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The Granston Doctrine Comes to Life: Gilead Demonstrates the Dexterity of the Government's Dismissal Powers in False Claims Suits, but Leaves Some Questions Unanswered
Recently, the U.S. Department of Justice (DOJ) brought life to the “Granston Memo” when it told the U.S. Supreme Court of its intent to dismiss a headline-making False Claims Act (FCA) case upon remand. While this action may quiet some who have argued the Granston Memo was all flash and no cash as it simply reiterated both the statutory language of the FCA and long-standing DOJ practice, questions remain as to the government’s motives and what this action could mean for FCA cases predicated on regulatory foot faults.
The case underlying this recent demonstration, Gilead Sciences, Inc. v. United States ex rel. Campie, is premised on allegations that Gilead misrepresented the sources and quality of ingredients for its HIV drugs when seeking U.S. Food and Drug Administration (FDA) approval. Gilead successfully argued at the district court that relators failed to plead materiality because the government continued making payments for the drugs despite knowing of allegations that the drugs did not meet manufacturing requirements. The Ninth Circuit, however, interpreted Escobar as requiring knowledge of noncompliance, not allegations of noncompliance, and overturned the dismissal. Gilead filed cert last December, and the Court invited the government to file a brief expressing its views.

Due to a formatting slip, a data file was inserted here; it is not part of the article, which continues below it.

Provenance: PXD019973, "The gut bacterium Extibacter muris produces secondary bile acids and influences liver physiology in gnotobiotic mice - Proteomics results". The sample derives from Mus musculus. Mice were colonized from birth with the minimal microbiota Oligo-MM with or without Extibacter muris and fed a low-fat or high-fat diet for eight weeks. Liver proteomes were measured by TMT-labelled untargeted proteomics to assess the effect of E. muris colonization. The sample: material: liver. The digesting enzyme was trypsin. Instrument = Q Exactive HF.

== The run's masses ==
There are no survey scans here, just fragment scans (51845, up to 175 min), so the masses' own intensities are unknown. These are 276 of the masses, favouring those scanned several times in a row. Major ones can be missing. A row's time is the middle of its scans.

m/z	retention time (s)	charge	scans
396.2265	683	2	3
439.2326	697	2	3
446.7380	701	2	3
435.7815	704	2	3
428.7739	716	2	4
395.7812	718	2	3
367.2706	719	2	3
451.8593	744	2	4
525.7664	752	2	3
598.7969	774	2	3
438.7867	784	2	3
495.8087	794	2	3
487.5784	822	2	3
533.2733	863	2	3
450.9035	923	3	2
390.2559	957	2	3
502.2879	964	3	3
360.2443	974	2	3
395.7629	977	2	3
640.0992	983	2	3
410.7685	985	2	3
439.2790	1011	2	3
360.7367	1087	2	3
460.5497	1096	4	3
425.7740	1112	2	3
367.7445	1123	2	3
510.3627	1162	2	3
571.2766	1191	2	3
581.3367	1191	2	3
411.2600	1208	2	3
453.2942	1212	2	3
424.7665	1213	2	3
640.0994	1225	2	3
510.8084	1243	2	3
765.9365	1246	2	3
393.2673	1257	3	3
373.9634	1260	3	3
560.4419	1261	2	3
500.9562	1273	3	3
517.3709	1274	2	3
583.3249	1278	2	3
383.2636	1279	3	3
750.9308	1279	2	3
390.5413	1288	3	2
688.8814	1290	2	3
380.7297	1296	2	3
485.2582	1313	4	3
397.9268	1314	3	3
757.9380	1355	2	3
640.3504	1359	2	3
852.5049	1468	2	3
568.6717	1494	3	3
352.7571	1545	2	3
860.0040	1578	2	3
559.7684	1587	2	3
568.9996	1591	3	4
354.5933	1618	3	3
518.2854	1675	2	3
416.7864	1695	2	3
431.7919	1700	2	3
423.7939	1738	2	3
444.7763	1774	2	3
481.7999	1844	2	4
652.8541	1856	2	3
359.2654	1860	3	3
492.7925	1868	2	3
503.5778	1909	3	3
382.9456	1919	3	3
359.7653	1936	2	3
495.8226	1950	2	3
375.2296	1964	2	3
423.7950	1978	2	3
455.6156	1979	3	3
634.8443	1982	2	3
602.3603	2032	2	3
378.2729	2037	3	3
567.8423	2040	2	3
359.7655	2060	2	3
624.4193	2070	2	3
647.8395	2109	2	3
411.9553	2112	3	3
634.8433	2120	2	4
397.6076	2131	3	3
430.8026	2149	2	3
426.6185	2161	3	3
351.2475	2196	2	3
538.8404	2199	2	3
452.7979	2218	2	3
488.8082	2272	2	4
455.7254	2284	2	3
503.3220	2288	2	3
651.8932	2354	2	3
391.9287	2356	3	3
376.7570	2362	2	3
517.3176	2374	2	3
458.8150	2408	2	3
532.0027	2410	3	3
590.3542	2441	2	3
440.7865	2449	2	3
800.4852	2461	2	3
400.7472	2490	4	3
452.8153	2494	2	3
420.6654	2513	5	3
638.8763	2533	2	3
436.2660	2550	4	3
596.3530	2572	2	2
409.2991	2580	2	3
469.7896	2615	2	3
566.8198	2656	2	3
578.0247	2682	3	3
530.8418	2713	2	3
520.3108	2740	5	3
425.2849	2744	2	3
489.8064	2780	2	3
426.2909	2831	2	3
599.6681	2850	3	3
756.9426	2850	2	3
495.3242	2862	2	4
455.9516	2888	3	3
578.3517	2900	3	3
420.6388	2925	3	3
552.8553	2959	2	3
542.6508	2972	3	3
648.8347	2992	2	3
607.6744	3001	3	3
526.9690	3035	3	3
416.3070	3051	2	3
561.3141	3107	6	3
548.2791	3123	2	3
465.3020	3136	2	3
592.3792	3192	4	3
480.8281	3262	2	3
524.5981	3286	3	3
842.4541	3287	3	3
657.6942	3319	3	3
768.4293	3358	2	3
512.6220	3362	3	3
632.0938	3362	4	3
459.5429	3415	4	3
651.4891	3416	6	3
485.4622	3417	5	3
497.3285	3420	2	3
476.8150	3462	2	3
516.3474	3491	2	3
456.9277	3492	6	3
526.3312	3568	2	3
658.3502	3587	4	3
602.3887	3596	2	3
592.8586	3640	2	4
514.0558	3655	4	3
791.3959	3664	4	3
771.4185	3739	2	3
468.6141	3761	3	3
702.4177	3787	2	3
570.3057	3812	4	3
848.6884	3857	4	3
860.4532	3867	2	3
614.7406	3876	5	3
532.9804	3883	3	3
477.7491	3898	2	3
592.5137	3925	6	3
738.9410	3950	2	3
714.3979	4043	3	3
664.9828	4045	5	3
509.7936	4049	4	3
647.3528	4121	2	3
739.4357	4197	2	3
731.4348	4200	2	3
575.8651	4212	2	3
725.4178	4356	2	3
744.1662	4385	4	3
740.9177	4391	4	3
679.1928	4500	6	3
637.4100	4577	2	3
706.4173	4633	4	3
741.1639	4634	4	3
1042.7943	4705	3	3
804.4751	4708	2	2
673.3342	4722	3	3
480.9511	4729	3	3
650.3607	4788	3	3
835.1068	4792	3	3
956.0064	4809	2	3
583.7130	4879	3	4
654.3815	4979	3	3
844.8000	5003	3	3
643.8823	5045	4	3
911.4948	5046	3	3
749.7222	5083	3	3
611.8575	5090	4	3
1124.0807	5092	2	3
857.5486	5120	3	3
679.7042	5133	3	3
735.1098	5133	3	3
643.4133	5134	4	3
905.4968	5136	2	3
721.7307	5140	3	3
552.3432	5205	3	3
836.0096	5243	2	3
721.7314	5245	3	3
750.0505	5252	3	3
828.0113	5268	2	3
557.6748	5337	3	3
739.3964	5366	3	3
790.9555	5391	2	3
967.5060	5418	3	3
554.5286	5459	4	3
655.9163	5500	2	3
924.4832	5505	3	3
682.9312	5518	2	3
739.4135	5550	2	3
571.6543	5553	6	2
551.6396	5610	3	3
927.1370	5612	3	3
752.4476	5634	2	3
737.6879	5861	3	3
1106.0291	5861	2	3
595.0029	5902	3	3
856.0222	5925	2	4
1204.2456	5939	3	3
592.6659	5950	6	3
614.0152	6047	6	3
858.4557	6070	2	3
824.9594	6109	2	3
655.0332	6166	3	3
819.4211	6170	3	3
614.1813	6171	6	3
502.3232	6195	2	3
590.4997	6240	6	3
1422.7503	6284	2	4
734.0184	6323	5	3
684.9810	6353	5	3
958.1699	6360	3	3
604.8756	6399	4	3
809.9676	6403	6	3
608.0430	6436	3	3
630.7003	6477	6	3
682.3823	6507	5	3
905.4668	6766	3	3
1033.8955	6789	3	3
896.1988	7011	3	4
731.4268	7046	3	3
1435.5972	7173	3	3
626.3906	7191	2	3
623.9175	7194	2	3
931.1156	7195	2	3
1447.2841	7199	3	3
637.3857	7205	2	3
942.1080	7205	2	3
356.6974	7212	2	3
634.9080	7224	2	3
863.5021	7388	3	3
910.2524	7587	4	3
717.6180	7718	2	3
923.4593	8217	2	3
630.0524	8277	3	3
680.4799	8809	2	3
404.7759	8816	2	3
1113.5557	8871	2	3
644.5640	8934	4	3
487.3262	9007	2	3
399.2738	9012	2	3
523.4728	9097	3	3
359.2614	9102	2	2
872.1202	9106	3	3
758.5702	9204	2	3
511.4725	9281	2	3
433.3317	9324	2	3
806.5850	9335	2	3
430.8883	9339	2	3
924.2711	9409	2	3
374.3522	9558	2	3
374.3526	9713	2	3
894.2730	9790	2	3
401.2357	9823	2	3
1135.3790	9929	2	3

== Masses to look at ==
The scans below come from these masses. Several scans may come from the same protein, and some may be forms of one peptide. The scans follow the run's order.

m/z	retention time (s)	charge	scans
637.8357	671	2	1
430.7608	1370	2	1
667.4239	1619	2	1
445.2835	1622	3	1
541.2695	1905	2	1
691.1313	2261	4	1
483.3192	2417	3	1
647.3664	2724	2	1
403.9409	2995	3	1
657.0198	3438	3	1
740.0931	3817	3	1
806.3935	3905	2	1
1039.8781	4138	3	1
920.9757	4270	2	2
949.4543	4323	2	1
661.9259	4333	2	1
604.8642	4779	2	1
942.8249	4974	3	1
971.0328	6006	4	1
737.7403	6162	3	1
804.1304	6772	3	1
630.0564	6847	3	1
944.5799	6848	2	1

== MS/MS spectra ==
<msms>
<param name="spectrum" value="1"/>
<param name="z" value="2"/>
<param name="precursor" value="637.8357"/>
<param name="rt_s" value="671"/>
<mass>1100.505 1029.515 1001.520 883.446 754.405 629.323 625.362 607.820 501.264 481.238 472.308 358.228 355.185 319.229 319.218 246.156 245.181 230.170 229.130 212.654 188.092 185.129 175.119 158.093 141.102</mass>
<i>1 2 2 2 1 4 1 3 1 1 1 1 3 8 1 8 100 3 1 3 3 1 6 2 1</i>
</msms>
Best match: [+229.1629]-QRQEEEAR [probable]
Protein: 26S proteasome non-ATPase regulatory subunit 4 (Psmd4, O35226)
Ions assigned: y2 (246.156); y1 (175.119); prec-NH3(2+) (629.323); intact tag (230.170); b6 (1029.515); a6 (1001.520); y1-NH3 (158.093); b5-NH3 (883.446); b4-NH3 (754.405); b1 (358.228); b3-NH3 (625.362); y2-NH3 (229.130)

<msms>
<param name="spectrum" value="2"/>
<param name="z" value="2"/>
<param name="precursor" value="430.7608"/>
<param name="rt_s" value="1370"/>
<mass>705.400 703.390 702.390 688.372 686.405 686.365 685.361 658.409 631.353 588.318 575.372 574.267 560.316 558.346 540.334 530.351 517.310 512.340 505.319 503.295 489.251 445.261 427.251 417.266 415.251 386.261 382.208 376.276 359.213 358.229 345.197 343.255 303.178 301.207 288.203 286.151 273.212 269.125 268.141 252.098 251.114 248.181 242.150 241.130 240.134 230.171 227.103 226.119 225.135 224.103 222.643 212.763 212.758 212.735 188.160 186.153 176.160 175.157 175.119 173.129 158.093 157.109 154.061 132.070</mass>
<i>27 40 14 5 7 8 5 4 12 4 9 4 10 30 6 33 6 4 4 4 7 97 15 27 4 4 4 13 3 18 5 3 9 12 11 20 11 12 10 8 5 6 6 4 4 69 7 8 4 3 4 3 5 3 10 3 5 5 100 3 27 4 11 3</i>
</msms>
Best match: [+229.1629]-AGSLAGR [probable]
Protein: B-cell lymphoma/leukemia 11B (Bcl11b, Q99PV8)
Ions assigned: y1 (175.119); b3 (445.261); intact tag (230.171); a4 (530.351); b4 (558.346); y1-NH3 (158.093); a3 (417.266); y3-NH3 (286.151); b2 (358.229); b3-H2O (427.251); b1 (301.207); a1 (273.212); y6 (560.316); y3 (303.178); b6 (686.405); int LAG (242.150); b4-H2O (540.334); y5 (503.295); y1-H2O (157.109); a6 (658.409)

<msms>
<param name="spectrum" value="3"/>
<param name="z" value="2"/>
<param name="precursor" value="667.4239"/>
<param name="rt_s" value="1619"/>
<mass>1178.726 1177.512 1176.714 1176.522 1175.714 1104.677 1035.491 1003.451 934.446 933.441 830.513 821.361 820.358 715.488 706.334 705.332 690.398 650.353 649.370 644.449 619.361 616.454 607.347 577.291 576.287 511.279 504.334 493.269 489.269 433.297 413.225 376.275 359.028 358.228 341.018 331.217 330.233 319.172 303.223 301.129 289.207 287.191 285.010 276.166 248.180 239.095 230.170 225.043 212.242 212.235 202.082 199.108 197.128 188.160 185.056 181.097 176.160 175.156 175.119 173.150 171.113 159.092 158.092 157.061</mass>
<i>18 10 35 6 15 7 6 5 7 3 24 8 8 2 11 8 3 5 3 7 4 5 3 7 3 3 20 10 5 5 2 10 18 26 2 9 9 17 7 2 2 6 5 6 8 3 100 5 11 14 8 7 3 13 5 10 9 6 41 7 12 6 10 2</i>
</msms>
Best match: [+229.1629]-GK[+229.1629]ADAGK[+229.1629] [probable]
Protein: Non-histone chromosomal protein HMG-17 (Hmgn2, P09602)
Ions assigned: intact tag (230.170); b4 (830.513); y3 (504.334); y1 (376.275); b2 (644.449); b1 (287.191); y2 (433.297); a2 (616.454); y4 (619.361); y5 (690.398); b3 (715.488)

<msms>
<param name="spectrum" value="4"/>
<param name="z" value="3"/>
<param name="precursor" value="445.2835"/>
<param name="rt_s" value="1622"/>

As expected, the government’s brief asked the Court to deny Gilead’s petition, arguing the relators sufficiently plead Escobar materiality and that the case was “a poor vehicle” to resolve this Escobar materiality issue. Unexpectedly – both to those following FCA jurisprudence and the relators – the government also told the Court it intends to exercise its powers under 31 U.S.C. Section 3730(c)(2)(a) and dismiss the case upon remand. Specifically, the government wrote that the DOJ had determined that the case should be dismissed “based in part on the government’s thorough investigation of [relators’] allegations and the merits thereof,” and that if the case reached discovery, “both parties might file burdensome discovery and Touhy requests for FDA documents and FDA employee discovery (and potentially trial testimony), in order to establish ‘exactly what the government knew and when,’ which would distract from the agency’s public-health responsibilities.” As likelihood of success on the merits, burdensome discovery, and distraction from agency responsibilities are all factors mentioned in January’s Granston Memo, the government’s decision to preview the ultimate fate of this potentially billion-dollar case to the Supreme Court is the most high-profile execution of the “Granston Doctrine” since the Memo became public.
The declaration could also be seen as a clear statement that the government’s commitment to minimizing burdensome and meritless litigation does not stop at the intervention decision. If so interpreted, defense counsel may see this case as reason to continue its “lobbying” activities after declination. Conversely, the DOJ may take cues from this case and truncate its pre-intervention review, especially in light of the growing judicial pressure to unseal in a timely manner.